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Colorado Kids Are Too Important Not to Implement Strong Child Care Facility Guidelines


Colorado recently passed new rules to ensure child care centers serve healthy meals and snacks, limit sugary drinks, provide adequate physical activity and limit screen time. This will impact more than 100,000 children served by child care facilities!

While the rules have passed and are a step in there right direction, the Colorado Department of Human Services and stakeholders agree there is still work to do. As advocates, we all know ‘the devil is in the details’ and this is certainly true when it comes to child care regulations. The struggle here is balancing the need to ensure children are getting the right level of physical activity and the department can easily assess that the rule is implemented in every child care center.

“Colorado has an opportunity to strengthen their physical activity standards to ensure kids get the much needed running, jumping and playing that keeps their hearts healthy, ” said Jill Birnbaum, Executive Director of Voices for Healthy Kids, in a statement on the Colorado success.

The following blog post comes from Healthier Colorado, one of the lead advocacy organizations for this policy change.

This fall, the Colorado Department of Human Services (CDHS) Office of Early Childhood and the Colorado Board of Health adopted new rules governing licensed child care facilities. These rules address different aspects of child care centers, but they will both improve the health of Colorado’s kids at a time when we really need to focus on early childhood health. The rules adopted by CDHS include:

  • Healthier foods – Meals and snacks will now have to meet current USDA nutrition requirements
  • Healthier beverages- Centers are no longer allowed to serve sugary drinks and are limited to serving 100% juice to twice a week
  • More physical activity- Full day centers will be required to provide 60 minutes of physical activity a day and part time centers will be required to provide 30 minutes of physical activity a day.
  • Less screen time – TV will be limited to 30 minutes a week and computer and tablet time will be limited to 15 minute increments for no more than 30 minutes a day.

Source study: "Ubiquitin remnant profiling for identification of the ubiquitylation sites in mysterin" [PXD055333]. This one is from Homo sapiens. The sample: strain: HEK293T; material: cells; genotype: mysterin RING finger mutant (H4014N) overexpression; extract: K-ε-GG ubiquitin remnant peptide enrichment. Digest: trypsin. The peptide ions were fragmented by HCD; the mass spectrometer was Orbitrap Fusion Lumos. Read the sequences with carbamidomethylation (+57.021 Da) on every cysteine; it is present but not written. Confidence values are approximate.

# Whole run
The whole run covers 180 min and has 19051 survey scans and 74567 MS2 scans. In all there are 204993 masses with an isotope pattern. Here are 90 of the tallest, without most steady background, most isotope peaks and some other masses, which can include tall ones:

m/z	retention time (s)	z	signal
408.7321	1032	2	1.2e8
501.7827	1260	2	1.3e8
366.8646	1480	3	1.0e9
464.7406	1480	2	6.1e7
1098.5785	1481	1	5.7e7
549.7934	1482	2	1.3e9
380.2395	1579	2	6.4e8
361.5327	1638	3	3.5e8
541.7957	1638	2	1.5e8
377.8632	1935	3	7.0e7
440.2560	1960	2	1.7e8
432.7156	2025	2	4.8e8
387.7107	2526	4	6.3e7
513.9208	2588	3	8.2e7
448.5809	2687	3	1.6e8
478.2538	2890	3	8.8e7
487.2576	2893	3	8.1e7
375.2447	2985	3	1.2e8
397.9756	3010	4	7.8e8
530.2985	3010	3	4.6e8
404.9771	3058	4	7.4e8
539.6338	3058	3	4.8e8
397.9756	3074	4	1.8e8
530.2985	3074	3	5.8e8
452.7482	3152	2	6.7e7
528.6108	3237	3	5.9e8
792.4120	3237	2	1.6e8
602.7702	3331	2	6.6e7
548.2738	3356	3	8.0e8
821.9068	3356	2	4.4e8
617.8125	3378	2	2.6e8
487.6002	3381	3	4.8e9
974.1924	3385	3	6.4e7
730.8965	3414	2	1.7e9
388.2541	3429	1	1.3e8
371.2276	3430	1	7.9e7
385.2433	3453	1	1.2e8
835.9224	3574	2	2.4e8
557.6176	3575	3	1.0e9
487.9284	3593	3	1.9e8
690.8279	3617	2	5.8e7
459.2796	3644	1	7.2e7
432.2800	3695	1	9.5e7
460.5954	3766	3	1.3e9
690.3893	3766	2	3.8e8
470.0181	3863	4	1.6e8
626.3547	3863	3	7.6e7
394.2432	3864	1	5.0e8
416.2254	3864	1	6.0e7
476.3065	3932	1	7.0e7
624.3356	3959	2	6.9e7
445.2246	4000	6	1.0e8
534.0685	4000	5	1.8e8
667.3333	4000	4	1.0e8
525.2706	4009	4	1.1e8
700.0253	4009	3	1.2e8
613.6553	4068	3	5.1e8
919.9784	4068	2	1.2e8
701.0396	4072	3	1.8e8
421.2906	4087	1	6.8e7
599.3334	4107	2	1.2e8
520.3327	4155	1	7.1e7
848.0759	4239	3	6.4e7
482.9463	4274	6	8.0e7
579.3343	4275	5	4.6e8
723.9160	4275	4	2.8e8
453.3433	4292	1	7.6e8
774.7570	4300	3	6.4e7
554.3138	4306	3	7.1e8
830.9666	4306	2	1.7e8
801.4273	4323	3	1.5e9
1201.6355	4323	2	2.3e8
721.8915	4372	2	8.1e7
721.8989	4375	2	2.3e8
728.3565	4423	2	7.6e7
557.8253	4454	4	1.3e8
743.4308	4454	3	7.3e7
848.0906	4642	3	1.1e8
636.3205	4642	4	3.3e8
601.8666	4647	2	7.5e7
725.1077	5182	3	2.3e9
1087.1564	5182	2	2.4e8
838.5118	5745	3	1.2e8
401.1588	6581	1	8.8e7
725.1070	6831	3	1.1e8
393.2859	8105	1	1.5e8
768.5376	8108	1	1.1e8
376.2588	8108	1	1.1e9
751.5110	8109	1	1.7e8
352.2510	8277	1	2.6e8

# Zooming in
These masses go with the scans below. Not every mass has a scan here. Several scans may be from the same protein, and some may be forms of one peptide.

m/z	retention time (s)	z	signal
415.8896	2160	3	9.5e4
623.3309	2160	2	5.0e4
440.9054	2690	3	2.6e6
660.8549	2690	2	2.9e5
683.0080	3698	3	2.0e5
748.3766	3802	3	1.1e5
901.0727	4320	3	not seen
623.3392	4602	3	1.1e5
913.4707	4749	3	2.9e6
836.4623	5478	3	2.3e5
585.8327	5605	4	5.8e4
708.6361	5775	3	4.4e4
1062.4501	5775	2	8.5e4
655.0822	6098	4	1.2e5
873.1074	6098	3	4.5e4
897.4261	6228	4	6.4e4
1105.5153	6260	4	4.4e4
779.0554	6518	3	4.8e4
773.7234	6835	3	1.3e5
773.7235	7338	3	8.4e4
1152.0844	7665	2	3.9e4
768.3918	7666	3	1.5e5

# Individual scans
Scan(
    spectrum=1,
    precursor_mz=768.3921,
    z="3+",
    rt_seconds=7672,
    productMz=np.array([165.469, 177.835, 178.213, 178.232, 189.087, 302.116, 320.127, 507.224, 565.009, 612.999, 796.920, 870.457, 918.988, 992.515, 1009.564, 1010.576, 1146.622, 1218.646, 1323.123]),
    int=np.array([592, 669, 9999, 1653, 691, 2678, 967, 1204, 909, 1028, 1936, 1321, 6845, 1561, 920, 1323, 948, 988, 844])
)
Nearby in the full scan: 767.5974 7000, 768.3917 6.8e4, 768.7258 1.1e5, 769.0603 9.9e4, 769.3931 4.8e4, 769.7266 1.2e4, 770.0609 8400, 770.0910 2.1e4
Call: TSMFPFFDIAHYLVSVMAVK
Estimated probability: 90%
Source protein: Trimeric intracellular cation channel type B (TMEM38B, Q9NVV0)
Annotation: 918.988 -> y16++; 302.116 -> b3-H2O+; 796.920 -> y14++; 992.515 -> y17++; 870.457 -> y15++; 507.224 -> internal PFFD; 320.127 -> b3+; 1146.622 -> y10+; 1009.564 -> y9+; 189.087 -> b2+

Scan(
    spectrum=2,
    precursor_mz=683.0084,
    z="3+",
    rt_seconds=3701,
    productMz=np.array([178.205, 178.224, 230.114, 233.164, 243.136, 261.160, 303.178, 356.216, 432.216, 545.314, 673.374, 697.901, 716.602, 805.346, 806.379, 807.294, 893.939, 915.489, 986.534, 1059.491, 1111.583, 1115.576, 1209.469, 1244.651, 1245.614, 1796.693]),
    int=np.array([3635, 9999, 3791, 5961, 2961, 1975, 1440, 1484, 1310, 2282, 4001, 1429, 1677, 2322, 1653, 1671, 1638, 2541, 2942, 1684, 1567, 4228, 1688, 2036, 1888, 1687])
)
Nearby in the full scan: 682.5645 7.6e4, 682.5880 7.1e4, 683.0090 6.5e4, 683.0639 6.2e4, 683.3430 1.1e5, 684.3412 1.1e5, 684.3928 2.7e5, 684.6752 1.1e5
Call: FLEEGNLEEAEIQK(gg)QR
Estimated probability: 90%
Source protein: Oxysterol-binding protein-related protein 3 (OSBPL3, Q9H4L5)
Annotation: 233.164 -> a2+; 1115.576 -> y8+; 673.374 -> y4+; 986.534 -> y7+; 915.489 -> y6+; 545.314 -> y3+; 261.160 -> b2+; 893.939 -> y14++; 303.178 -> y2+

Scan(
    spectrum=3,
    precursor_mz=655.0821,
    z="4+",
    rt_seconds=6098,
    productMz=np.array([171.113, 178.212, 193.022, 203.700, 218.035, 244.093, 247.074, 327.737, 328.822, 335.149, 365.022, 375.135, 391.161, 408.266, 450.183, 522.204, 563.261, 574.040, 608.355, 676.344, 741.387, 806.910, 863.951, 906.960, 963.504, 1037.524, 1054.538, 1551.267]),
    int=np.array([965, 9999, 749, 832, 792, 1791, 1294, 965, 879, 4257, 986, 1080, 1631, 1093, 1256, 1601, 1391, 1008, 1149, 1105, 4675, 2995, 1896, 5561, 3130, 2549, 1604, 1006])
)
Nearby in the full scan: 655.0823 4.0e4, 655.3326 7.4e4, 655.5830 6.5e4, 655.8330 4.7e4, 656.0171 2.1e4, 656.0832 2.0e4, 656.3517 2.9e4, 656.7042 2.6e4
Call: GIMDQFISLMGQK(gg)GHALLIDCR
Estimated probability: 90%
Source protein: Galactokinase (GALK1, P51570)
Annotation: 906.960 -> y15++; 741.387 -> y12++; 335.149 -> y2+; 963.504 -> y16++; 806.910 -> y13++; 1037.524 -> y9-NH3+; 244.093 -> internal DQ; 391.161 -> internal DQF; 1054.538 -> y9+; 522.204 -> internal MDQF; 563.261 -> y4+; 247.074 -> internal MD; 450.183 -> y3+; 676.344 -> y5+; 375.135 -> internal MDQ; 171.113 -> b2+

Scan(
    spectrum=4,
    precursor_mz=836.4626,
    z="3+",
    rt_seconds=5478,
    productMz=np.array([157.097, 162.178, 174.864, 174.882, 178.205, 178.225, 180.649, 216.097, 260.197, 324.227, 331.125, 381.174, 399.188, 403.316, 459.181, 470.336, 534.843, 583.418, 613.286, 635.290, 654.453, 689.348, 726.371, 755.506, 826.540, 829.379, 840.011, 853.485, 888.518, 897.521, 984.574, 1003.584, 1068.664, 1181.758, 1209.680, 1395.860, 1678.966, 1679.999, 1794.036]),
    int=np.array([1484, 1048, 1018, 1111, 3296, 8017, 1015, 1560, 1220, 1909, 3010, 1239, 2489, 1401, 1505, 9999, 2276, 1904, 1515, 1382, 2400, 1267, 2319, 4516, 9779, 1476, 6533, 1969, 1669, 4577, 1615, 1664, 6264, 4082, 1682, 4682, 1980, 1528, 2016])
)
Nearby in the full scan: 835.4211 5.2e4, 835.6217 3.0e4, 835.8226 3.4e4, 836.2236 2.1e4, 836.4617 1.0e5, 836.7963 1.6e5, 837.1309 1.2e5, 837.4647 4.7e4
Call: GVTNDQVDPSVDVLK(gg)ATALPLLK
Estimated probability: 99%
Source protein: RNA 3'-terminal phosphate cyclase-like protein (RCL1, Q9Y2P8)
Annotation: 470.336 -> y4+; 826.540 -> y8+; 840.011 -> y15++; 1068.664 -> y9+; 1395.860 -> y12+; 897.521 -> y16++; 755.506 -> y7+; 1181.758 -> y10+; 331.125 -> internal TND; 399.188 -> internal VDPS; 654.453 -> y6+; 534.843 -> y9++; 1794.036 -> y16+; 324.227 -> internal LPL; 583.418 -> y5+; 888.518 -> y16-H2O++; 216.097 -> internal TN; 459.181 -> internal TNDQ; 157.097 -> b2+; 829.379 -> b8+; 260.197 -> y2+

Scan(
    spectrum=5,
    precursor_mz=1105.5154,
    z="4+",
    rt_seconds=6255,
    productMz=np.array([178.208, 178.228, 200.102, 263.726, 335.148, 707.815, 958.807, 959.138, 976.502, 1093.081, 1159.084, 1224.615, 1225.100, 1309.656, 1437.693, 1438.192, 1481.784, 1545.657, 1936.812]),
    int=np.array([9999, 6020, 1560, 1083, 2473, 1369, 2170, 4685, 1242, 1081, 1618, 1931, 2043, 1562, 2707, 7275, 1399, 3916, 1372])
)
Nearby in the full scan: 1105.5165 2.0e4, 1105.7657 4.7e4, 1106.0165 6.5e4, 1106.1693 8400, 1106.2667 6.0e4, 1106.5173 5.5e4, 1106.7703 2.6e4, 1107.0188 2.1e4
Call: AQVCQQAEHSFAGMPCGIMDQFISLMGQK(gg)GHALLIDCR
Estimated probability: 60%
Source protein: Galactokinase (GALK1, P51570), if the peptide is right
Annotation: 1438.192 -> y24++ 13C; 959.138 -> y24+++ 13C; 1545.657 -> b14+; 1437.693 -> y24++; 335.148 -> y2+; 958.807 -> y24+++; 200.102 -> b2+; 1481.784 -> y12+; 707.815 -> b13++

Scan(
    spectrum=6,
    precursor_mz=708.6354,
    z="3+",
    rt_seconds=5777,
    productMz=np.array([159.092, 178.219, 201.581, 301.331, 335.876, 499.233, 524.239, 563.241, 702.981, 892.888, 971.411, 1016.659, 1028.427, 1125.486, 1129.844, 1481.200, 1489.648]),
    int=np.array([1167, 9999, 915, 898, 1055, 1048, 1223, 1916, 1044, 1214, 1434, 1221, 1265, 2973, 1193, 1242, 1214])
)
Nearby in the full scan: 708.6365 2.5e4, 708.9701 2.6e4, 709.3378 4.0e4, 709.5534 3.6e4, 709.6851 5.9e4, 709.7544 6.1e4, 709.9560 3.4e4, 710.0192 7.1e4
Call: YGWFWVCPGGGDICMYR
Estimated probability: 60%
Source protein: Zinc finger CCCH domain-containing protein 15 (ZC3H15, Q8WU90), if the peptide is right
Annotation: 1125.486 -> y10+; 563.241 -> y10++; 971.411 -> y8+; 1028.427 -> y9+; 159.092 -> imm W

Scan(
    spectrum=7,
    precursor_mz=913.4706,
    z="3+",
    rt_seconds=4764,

The Colorado Board of Health, on the other hand, focused on rolling back old, out of date regulations which prevented licensed child care facilities from serving fresh fruits and vegetables to kids if they didn’t have commercial grade kitchens – a rule that effectively banned home-based child care centers from serving fresh food to kids.

Recent data on childhood obesity in Colorado show us exactly why these rules are needed now, more than ever – our adults are the leanest in the nation, but our kids are right in the middle of the pack, “about 25th, 26th.” Nearly a quarter of our state’s children are overweight or obese, so if we don’t do something now to lower this rate, we won’t remain the nation’s leanest state for long. In the words of Dr. Larry Wolk, executive director of the Colorado Department of Public Health & Environment, “If Colorado wants to remain the leanest state in the nation and become the healthiest, we need to start with our youngest residents.”

These rule changes are a common-sense way to fight childhood obesity without unduly burdening child care facilities. They will hardly cost child care centers any money to implement, but they will have a substantial, measurable impact on the health of our youngest residents. Nearly a third of Colorado kids ages two to four are overweight or obese – but kids this age who are exposed to fresh produce, whole grains, lean meats, and beans, and who stay away from sugar-sweetened beverages, are significantly less likely to be overweight, and are more likely to grow up to eat a healthy diet as adults. Moreover, our young kids are spending far too much time staring at screens, and not enough time exercising and playing outdoors. Nationwide, kids only get four to seven minutes of unstructured outdoor play per day – but they spend a whopping seven to ten hours every day staring at a screen, watching TV or playing video games. These rule changes are a simple way to limit our kids’ exposure to unhealthy sugary drinks, increase their exposure to healthy fresh foods, and ensure that they develop healthy exercise habits. Shouldn’t we want that for the future of our state?

The first five years of a child’s life are critical for brain development, and set the foundation for a child’s physical and emotional wellbeing for the rest of his or her life. Kids who have access to proper nutrition and enough physical activity are at an advantage when they start school, and are more likely to succeed academically and socially. Even for kids who grow up in adverse circumstances such as poverty or physical abuse, exposure to proper nutrition can mitigate some of the most deleterious effects of these situations.

By rolling back old regulations preventing child care centers from serving fresh produce, which does not make sense in the modern age, and implementing new, sensible, evidence-based guidelines for nutrition and physical activity, we will help fight our high rate of childhood obesity and ensure that all of our state’s kids have the tools they need to succeed in school and beyond. If, as they say, children are the future of our culture, then this is an important step to ensure that our future is bright.